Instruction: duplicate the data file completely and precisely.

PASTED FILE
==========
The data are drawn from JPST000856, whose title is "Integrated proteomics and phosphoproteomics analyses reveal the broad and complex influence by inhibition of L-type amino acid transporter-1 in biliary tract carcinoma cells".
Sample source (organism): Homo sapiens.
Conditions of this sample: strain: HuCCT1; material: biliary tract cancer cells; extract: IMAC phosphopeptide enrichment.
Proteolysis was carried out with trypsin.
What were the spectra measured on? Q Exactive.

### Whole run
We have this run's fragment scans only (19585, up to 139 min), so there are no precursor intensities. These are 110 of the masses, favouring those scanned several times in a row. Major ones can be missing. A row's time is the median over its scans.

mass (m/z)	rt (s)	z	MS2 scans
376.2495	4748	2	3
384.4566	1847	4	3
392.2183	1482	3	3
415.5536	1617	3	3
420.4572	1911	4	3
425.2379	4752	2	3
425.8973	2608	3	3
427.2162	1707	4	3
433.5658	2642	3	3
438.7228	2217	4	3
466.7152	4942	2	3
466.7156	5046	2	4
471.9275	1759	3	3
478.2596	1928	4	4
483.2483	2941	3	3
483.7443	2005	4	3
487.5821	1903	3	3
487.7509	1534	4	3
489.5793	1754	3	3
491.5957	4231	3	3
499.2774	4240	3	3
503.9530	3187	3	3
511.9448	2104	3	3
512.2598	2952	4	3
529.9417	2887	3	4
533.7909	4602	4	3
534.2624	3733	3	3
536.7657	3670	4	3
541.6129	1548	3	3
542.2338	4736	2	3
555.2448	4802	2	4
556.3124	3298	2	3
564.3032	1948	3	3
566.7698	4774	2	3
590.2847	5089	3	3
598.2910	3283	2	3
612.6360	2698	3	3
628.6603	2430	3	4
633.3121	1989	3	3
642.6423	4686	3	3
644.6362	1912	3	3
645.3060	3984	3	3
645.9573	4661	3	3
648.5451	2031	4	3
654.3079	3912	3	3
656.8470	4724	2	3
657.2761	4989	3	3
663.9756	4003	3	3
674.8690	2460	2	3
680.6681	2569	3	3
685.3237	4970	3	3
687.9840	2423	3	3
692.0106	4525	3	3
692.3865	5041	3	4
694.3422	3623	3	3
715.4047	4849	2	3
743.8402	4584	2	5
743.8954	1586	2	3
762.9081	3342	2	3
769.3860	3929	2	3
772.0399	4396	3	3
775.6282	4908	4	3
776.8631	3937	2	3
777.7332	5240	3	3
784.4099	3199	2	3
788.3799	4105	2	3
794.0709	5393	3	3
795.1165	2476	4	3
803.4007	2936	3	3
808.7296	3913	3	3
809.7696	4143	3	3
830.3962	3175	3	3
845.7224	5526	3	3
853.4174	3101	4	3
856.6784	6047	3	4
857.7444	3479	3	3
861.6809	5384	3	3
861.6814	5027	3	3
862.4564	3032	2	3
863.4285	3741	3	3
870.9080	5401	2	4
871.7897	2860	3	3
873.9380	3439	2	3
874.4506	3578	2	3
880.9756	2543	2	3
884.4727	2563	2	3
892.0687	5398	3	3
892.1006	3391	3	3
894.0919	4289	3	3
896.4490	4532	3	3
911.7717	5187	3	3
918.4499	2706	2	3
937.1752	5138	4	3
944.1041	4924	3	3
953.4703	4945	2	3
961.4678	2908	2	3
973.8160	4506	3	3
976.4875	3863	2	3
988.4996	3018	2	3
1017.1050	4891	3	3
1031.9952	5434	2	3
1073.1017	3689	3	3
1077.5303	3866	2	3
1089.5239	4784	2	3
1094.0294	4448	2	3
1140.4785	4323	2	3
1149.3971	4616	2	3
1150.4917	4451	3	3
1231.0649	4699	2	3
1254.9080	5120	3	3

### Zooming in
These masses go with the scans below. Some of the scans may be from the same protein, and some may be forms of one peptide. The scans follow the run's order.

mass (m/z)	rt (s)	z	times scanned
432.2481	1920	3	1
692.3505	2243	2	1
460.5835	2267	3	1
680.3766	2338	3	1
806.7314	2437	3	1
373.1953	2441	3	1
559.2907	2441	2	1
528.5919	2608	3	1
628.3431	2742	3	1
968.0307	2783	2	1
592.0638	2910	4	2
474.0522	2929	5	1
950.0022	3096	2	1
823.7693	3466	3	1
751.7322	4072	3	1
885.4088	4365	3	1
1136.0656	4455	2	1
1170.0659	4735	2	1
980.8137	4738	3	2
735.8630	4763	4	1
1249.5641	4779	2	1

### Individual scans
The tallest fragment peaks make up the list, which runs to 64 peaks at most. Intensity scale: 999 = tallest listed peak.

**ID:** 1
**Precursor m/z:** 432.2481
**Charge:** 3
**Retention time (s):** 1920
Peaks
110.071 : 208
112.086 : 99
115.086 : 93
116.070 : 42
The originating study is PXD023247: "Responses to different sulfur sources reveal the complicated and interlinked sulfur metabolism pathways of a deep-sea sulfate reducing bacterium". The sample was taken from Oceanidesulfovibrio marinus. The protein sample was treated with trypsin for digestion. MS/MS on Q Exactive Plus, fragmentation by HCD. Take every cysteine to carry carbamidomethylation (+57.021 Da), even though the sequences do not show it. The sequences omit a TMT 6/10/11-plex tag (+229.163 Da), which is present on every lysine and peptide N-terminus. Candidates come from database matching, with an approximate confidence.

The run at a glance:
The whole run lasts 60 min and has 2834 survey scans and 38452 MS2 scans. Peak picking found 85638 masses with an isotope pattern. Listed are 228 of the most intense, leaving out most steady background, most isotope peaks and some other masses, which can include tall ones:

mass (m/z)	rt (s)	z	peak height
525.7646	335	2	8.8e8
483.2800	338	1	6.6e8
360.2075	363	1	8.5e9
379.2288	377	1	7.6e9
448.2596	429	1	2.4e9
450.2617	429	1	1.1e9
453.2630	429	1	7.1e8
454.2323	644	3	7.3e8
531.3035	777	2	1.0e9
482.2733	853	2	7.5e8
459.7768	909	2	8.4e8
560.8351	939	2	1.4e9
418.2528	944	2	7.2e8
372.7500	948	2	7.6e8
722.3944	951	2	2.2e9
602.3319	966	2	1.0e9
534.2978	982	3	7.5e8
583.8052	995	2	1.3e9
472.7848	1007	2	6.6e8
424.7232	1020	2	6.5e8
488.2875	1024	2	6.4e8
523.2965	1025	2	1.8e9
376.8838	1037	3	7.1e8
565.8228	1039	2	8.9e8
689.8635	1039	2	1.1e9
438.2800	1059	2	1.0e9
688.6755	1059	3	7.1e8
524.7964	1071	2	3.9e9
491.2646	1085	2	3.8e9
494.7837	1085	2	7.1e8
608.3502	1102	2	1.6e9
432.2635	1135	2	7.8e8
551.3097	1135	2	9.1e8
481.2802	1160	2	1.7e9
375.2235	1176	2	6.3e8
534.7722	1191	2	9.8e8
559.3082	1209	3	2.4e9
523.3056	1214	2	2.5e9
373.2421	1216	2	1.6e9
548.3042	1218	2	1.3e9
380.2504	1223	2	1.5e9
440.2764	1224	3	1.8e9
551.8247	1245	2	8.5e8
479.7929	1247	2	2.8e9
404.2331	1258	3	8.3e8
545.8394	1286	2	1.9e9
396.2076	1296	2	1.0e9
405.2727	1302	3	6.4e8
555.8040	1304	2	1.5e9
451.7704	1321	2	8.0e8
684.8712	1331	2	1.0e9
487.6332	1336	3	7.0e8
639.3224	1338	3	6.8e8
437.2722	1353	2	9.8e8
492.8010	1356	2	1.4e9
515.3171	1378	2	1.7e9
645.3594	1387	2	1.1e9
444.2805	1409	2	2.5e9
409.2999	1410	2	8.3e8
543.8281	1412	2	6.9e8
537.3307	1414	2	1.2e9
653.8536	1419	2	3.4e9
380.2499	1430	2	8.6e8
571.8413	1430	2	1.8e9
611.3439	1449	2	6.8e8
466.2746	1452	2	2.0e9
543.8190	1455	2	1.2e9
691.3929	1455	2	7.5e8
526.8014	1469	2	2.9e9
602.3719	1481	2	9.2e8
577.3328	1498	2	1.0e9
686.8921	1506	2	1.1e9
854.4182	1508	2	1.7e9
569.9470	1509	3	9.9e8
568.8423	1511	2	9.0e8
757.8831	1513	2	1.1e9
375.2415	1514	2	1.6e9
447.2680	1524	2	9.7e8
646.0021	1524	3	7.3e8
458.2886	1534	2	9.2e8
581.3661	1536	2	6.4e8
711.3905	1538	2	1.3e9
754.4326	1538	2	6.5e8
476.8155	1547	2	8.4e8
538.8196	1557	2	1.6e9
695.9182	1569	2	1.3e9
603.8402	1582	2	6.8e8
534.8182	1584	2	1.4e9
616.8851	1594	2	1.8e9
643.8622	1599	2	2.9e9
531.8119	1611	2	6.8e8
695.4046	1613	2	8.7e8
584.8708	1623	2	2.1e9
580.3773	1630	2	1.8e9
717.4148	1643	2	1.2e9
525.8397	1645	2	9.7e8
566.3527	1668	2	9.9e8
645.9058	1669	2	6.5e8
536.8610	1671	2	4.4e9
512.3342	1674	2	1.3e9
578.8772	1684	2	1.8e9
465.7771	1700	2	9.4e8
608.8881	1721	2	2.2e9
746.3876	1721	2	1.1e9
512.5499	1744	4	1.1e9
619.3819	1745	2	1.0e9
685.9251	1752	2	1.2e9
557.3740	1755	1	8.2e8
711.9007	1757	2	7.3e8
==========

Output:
The data are drawn from JPST000856, whose title is "Integrated proteomics and phosphoproteomics analyses reveal the broad and complex influence by inhibition of L-type amino acid transporter-1 in biliary tract carcinoma cells".
Sample source (organism): Homo sapiens.
Conditions of this sample: strain: HuCCT1; material: biliary tract cancer cells; extract: IMAC phosphopeptide enrichment.
Proteolysis was carried out with trypsin.
What were the spectra measured on? Q Exactive.

### Whole run
We have this run's fragment scans only (19585, up to 139 min), so there are no precursor intensities. These are 110 of the masses, favouring those scanned several times in a row. Major ones can be missing. A row's time is the median over its scans.

mass (m/z)	rt (s)	z	MS2 scans
376.2495	4748	2	3
384.4566	1847	4	3
392.2183	1482	3	3
415.5536	1617	3	3
420.4572	1911	4	3
425.2379	4752	2	3
425.8973	2608	3	3
427.2162	1707	4	3
433.5658	2642	3	3
438.7228	2217	4	3
466.7152	4942	2	3
466.7156	5046	2	4
471.9275	1759	3	3
478.2596	1928	4	4
483.2483	2941	3	3
483.7443	2005	4	3
487.5821	1903	3	3
487.7509	1534	4	3
489.5793	1754	3	3
491.5957	4231	3	3
499.2774	4240	3	3
503.9530	3187	3	3
511.9448	2104	3	3
512.2598	2952	4	3
529.9417	2887	3	4
533.7909	4602	4	3
534.2624	3733	3	3
536.7657	3670	4	3
541.6129	1548	3	3
542.2338	4736	2	3
555.2448	4802	2	4
556.3124	3298	2	3
564.3032	1948	3	3
566.7698	4774	2	3
590.2847	5089	3	3
598.2910	3283	2	3
612.6360	2698	3	3
628.6603	2430	3	4
633.3121	1989	3	3
642.6423	4686	3	3
644.6362	1912	3	3
645.3060	3984	3	3
645.9573	4661	3	3
648.5451	2031	4	3
654.3079	3912	3	3
656.8470	4724	2	3
657.2761	4989	3	3
663.9756	4003	3	3
674.8690	2460	2	3
680.6681	2569	3	3
685.3237	4970	3	3
687.9840	2423	3	3
692.0106	4525	3	3
692.3865	5041	3	4
694.3422	3623	3	3
715.4047	4849	2	3
743.8402	4584	2	5
743.8954	1586	2	3
762.9081	3342	2	3
769.3860	3929	2	3
772.0399	4396	3	3
775.6282	4908	4	3
776.8631	3937	2	3
777.7332	5240	3	3
784.4099	3199	2	3
788.3799	4105	2	3
794.0709	5393	3	3
795.1165	2476	4	3
803.4007	2936	3	3
808.7296	3913	3	3
809.7696	4143	3	3
830.3962	3175	3	3
845.7224	5526	3	3
853.4174	3101	4	3
856.6784	6047	3	4
857.7444	3479	3	3
861.6809	5384	3	3
861.6814	5027	3	3
862.4564	3032	2	3
863.4285	3741	3	3
870.9080	5401	2	4
871.7897	2860	3	3
873.9380	3439	2	3
874.4506	3578	2	3
880.9756	2543	2	3
884.4727	2563	2	3
892.0687	5398	3	3
892.1006	3391	3	3
894.0919	4289	3	3
896.4490	4532	3	3
911.7717	5187	3	3
918.4499	2706	2	3
937.1752	5138	4	3
944.1041	4924	3	3
953.4703	4945	2	3
961.4678	2908	2	3
973.8160	4506	3	3
976.4875	3863	2	3
988.4996	3018	2	3
1017.1050	4891	3	3
1031.9952	5434	2	3
1073.1017	3689	3	3
1077.5303	3866	2	3
1089.5239	4784	2	3
1094.0294	4448	2	3
1140.4785	4323	2	3
1149.3971	4616	2	3
1150.4917	4451	3	3
1231.0649	4699	2	3
1254.9080	5120	3	3

### Zooming in
These masses go with the scans below. Some of the scans may be from the same protein, and some may be forms of one peptide. The scans follow the run's order.

mass (m/z)	rt (s)	z	times scanned
432.2481	1920	3	1
692.3505	2243	2	1
460.5835	2267	3	1
680.3766	2338	3	1
806.7314	2437	3	1
373.1953	2441	3	1
559.2907	2441	2	1
528.5919	2608	3	1
628.3431	2742	3	1
968.0307	2783	2	1
592.0638	2910	4	2
474.0522	2929	5	1
950.0022	3096	2	1
823.7693	3466	3	1
751.7322	4072	3	1
885.4088	4365	3	1
1136.0656	4455	2	1
1170.0659	4735	2	1
980.8137	4738	3	2
735.8630	4763	4	1
1249.5641	4779	2	1

### Individual scans
The tallest fragment peaks make up the list, which runs to 64 peaks at most. Intensity scale: 999 = tallest listed peak.

**ID:** 1
**Precursor m/z:** 432.2481
**Charge:** 3
**Retention time (s):** 1920
Peaks
110.071 : 208
112.086 : 99
115.086 : 93
116.070 : 42
The originating study is PXD023247: "Responses to different sulfur sources reveal the complicated and interlinked sulfur metabolism pathways of a deep-sea sulfate reducing bacterium". The sample was taken from Oceanidesulfovibrio marinus. The protein sample was treated with trypsin for digestion. MS/MS on Q Exactive Plus, fragmentation by HCD. Take every cysteine to carry carbamidomethylation (+57.021 Da), even though the sequences do not show it. The sequences omit a TMT 6/10/11-plex tag (+229.163 Da), which is present on every lysine and peptide N-terminus. Candidates come from database matching, with an approximate confidence.

The run at a glance:
The whole run lasts 60 min and has 2834 survey scans and 38452 MS2 scans. Peak picking found 85638 masses with an isotope pattern. Listed are 228 of the most intense, leaving out most steady background, most isotope peaks and some other masses, which can include tall ones:

mass (m/z)	rt (s)	z	peak height
525.7646	335	2	8.8e8
483.2800	338	1	6.6e8
360.2075	363	1	8.5e9
379.2288	377	1	7.6e9
448.2596	429	1	2.4e9
450.2617	429	1	1.1e9
453.2630	429	1	7.1e8
454.2323	644	3	7.3e8
531.3035	777	2	1.0e9
482.2733	853	2	7.5e8
459.7768	909	2	8.4e8
560.8351	939	2	1.4e9
418.2528	944	2	7.2e8
372.7500	948	2	7.6e8
722.3944	951	2	2.2e9
602.3319	966	2	1.0e9
534.2978	982	3	7.5e8
583.8052	995	2	1.3e9
472.7848	1007	2	6.6e8
424.7232	1020	2	6.5e8
488.2875	1024	2	6.4e8
523.2965	1025	2	1.8e9
376.8838	1037	3	7.1e8
565.8228	1039	2	8.9e8
689.8635	1039	2	1.1e9
438.2800	1059	2	1.0e9
688.6755	1059	3	7.1e8
524.7964	1071	2	3.9e9
491.2646	1085	2	3.8e9
494.7837	1085	2	7.1e8
608.3502	1102	2	1.6e9
432.2635	1135	2	7.8e8
551.3097	1135	2	9.1e8
481.2802	1160	2	1.7e9
375.2235	1176	2	6.3e8
534.7722	1191	2	9.8e8
559.3082	1209	3	2.4e9
523.3056	1214	2	2.5e9
373.2421	1216	2	1.6e9
548.3042	1218	2	1.3e9
380.2504	1223	2	1.5e9
440.2764	1224	3	1.8e9
551.8247	1245	2	8.5e8
479.7929	1247	2	2.8e9
404.2331	1258	3	8.3e8
545.8394	1286	2	1.9e9
396.2076	1296	2	1.0e9
405.2727	1302	3	6.4e8
555.8040	1304	2	1.5e9
451.7704	1321	2	8.0e8
684.8712	1331	2	1.0e9
487.6332	1336	3	7.0e8
639.3224	1338	3	6.8e8
437.2722	1353	2	9.8e8
492.8010	1356	2	1.4e9
515.3171	1378	2	1.7e9
645.3594	1387	2	1.1e9
444.2805	1409	2	2.5e9
409.2999	1410	2	8.3e8
543.8281	1412	2	6.9e8
537.3307	1414	2	1.2e9
653.8536	1419	2	3.4e9
380.2499	1430	2	8.6e8
571.8413	1430	2	1.8e9
611.3439	1449	2	6.8e8
466.2746	1452	2	2.0e9
543.8190	1455	2	1.2e9
691.3929	1455	2	7.5e8
526.8014	1469	2	2.9e9
602.3719	1481	2	9.2e8
577.3328	1498	2	1.0e9
686.8921	1506	2	1.1e9
854.4182	1508	2	1.7e9
569.9470	1509	3	9.9e8
568.8423	1511	2	9.0e8
757.8831	1513	2	1.1e9
375.2415	1514	2	1.6e9
447.2680	1524	2	9.7e8
646.0021	1524	3	7.3e8
458.2886	1534	2	9.2e8
581.3661	1536	2	6.4e8
711.3905	1538	2	1.3e9
754.4326	1538	2	6.5e8
476.8155	1547	2	8.4e8
538.8196	1557	2	1.6e9
695.9182	1569	2	1.3e9
603.8402	1582	2	6.8e8
534.8182	1584	2	1.4e9
616.8851	1594	2	1.8e9
643.8622	1599	2	2.9e9
531.8119	1611	2	6.8e8
695.4046	1613	2	8.7e8
584.8708	1623	2	2.1e9
580.3773	1630	2	1.8e9
717.4148	1643	2	1.2e9
525.8397	1645	2	9.7e8
566.3527	1668	2	9.9e8
645.9058	1669	2	6.5e8
536.8610	1671	2	4.4e9
512.3342	1674	2	1.3e9
578.8772	1684	2	1.8e9
465.7771	1700	2	9.4e8
608.8881	1721	2	2.2e9
746.3876	1721	2	1.1e9
512.5499	1744	4	1.1e9
619.3819	1745	2	1.0e9
685.9251	1752	2	1.2e9
557.3740	1755	1	8.2e8
711.9007	1757	2	7.3e8